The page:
Recently, state police forces started allowing deliveries for online portals. Almost all major e-commerce companies also adopted “contactless delivery” to address the concerns of getting infected while delivering orders to customers.

Nonetheless, getting curfew passes from authorities to avoid strict action of the police is still a pain for most of the delivery agents. Customers also don’t bother about opting for the delivery service that would enable an agent to leave orders at a door. This is in contrast with China where alongside contactless delivery, meal deliveries are fulfilled alongside temperature readings of restaurant workers and courier delivery boys, as noted by Vox. Some drop-off stations were also established by companies such as JD.com to enable safe deliveries in affected places.

Offline needs to go online
Most of all though, India still has a large base of traditional retail stores. This means that while there is a large number of online shoppers, the country still has a significant base of people purchasing goods offline. A recent report by the World Bank underlined the domination of the offline market in the country by saying only online is only 1.6 percent of total retail sales in India, citing data from research firm eMarketer.

In such a scenario, e-commerce companies are required to bolster their logistics and bring new offline retailers on board to overcome the ongoing challenges. JD.com demonstrated an effective delivery model last month while serving its customers in Wuhan. The company also provided additional services to merchant partners in the entire Hubei province to ensure continuous delivery of orders in affected areas.

China already had a wide online retail market that’s worth around $2 trillion (roughly Rs. 1,50,59,500 crores) in 2019, according to a report by eMarketer, accounting for 35.3 percent of total retail sales. This has helped the country make its people ready for easily moving from offline stores to e-commerce portals.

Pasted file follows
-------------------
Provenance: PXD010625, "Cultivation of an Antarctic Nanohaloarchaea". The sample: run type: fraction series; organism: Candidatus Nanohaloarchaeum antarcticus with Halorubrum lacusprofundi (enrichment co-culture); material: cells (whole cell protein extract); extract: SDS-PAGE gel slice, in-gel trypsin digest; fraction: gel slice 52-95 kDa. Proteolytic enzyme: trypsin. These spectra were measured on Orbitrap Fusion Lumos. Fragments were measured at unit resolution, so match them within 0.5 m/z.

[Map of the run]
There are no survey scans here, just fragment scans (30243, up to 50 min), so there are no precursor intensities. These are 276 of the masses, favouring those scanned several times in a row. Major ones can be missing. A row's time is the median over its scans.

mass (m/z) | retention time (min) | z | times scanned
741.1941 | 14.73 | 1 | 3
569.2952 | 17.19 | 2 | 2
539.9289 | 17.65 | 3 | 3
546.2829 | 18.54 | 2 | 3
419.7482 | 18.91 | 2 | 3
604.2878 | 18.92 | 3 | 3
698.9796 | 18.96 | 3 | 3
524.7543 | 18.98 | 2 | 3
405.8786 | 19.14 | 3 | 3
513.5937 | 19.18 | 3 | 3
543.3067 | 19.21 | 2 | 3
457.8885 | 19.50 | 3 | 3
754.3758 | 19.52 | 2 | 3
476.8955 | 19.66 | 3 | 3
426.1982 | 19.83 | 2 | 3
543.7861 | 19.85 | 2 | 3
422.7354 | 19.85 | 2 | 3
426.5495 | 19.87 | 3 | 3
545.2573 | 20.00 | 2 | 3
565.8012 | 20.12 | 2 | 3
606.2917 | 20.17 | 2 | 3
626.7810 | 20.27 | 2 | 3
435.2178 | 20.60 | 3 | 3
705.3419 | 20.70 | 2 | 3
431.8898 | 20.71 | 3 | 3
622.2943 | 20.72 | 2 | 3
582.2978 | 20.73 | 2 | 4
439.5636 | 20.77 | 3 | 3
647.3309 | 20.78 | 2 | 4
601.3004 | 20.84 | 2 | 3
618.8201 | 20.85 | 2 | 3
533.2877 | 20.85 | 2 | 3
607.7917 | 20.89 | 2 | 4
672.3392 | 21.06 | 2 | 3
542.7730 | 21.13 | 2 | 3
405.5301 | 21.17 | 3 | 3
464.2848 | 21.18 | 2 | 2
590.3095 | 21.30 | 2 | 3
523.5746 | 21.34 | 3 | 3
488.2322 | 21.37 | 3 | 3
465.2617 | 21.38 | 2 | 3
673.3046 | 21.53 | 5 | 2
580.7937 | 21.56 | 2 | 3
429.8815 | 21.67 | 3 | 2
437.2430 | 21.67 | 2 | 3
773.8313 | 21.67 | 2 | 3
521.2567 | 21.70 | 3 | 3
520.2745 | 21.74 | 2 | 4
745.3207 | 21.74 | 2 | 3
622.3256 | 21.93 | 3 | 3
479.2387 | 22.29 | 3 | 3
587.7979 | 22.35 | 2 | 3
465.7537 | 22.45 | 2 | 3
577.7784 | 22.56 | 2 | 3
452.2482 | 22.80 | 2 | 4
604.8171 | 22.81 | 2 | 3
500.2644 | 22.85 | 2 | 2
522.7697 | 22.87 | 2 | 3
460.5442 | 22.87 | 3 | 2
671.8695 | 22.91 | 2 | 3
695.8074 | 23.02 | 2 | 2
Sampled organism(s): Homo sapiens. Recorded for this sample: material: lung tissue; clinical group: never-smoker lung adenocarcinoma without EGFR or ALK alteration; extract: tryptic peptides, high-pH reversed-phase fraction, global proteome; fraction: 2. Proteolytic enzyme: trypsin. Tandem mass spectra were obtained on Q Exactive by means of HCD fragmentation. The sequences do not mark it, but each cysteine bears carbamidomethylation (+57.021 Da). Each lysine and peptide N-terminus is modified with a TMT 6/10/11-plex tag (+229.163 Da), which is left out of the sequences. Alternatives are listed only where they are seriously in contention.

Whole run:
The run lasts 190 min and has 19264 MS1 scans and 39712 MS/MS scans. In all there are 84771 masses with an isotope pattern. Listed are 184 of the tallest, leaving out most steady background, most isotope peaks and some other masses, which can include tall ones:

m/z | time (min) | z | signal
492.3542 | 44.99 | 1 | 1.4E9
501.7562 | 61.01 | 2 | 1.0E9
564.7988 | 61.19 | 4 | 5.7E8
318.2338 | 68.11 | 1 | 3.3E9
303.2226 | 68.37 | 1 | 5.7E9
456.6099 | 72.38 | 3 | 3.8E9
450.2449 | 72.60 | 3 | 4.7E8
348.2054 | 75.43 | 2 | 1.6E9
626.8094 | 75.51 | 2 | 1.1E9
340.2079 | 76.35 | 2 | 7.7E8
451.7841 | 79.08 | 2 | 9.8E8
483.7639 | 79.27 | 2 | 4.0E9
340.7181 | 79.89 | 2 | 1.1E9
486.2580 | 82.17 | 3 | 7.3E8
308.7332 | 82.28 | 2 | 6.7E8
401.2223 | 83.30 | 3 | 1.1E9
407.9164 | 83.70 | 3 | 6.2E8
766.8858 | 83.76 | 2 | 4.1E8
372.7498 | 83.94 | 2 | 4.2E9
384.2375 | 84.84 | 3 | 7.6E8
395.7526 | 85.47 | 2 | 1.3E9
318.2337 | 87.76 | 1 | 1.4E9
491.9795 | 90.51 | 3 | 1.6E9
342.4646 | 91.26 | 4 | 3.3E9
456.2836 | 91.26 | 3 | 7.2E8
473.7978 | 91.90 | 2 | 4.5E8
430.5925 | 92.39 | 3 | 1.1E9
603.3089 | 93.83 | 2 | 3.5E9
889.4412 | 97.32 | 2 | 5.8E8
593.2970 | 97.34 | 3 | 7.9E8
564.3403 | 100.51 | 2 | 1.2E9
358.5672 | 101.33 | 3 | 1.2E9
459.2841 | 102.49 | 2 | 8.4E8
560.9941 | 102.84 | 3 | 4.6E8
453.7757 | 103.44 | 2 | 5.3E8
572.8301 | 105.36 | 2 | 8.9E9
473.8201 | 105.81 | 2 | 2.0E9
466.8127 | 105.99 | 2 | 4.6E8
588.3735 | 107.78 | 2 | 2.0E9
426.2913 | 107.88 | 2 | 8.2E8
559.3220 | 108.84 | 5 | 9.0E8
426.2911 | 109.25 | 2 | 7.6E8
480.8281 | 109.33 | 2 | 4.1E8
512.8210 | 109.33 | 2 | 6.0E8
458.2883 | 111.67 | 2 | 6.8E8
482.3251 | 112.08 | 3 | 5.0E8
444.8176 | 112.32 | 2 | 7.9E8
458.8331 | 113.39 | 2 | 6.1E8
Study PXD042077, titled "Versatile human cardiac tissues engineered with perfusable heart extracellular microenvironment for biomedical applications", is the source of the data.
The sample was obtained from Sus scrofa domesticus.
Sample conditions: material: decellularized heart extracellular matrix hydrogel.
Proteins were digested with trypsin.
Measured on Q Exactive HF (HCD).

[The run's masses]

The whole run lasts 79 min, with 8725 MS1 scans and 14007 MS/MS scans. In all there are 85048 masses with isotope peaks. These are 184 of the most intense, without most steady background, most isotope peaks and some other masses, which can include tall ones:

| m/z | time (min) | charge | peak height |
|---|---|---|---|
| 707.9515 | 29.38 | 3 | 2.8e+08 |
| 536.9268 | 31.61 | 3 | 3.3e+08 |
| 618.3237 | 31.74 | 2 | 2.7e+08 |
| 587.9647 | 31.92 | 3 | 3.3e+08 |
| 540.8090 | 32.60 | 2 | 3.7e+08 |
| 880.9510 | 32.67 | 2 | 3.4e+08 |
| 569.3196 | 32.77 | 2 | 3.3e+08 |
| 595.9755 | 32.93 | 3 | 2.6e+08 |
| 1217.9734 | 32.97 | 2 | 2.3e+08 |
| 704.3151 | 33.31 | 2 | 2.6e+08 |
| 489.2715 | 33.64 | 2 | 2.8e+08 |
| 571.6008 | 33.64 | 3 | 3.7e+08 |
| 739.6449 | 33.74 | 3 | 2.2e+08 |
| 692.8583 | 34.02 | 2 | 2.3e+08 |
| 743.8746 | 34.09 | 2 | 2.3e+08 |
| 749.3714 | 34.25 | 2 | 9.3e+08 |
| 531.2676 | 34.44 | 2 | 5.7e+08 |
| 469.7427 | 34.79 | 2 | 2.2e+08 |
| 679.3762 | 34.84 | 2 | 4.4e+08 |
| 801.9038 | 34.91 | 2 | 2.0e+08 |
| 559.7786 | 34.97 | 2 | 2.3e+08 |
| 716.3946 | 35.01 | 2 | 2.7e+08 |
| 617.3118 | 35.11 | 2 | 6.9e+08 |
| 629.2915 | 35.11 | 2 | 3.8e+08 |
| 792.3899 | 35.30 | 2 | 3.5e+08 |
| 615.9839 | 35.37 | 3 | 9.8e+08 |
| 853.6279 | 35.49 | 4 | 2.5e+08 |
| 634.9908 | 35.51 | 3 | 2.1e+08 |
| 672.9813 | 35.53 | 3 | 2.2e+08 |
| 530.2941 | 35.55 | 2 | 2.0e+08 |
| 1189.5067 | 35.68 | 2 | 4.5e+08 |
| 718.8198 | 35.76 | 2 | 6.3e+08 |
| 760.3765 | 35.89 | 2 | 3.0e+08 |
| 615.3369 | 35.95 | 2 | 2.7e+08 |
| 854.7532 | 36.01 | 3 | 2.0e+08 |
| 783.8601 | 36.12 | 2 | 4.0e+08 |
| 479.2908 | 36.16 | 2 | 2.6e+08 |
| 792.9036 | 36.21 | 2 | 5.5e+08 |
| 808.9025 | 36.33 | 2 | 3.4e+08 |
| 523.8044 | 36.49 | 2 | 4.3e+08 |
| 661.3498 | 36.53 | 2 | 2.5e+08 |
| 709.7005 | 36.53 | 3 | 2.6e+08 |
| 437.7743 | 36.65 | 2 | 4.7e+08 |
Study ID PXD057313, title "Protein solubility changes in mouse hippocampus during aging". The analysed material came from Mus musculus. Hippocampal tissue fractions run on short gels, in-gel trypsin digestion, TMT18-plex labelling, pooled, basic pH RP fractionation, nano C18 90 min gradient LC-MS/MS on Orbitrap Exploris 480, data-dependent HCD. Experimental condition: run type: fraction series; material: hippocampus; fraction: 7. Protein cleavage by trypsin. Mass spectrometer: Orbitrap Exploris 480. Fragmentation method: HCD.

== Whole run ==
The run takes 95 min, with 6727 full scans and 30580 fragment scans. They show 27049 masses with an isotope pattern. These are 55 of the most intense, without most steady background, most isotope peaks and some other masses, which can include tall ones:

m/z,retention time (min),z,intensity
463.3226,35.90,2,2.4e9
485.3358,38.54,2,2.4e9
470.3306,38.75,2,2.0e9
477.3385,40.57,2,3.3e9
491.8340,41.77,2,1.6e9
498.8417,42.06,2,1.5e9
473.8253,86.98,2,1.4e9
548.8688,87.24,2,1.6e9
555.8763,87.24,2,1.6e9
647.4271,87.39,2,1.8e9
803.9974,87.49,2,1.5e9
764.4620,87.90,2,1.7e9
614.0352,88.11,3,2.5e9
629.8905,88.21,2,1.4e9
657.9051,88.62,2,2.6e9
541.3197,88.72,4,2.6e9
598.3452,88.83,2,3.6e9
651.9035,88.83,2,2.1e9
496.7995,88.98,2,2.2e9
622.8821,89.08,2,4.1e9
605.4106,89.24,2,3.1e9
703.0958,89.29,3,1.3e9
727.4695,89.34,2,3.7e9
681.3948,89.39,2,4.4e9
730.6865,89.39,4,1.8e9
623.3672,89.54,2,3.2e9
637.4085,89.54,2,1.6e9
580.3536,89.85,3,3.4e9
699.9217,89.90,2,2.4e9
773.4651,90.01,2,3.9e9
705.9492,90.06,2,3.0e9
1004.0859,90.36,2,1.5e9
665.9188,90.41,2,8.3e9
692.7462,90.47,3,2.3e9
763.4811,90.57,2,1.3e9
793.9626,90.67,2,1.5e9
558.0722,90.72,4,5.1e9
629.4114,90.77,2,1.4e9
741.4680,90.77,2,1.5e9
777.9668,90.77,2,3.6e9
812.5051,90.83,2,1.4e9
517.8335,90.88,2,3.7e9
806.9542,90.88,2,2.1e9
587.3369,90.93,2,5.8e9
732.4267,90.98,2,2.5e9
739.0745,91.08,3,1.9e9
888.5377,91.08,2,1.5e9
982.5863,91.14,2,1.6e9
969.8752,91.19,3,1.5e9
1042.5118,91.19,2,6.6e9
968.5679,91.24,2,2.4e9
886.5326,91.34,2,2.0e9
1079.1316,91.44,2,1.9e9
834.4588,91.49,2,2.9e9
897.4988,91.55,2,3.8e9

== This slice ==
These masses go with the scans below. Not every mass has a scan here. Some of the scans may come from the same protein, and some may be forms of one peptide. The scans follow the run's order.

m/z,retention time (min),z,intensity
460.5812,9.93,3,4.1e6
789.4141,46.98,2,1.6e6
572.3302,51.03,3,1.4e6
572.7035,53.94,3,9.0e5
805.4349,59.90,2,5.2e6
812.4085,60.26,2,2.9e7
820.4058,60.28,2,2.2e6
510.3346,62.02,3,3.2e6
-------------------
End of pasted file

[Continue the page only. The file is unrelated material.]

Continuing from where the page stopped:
Meena of Forrester noted that India could address its home delivery issues with the given market size simply by forming a central coordination committee that would include representatives from central government, key states, offline grocery retailers, online retailers, e-pharmacy, and food delivery companies. This is believed to ensure a smooth flow of information from the authorities to online marketplaces and their delivery agents as well as help accomplish online orders using the existing logistics infrastructure.

“E-commerce in India is still a very small part of total retail, but last-mile delivery capacity (which online players possess) must be used efficiently to make things normal for millions of households and to ensure that, if required, both the government and citizens are ready to extend this e-commerce and delivery trajectory further,” the analyst said.

Experts believe also that the lockdown would help India expand its e-commerce market and make home deliveries more common for the masses. Moreover, it is likely to bring new employment opportunities in the country and set the pitch for newer experiences and services.

“I think because of social distancing, the total addressable market (TAM) for e-commerce and online shopping will grow significantly in India during this crisis,” said NYU Stern School’s Ghosh. “Further, the data from China shows that the numbers will stay expanded even after the crisis as more people are exposed to the ease and fun of online shopping.”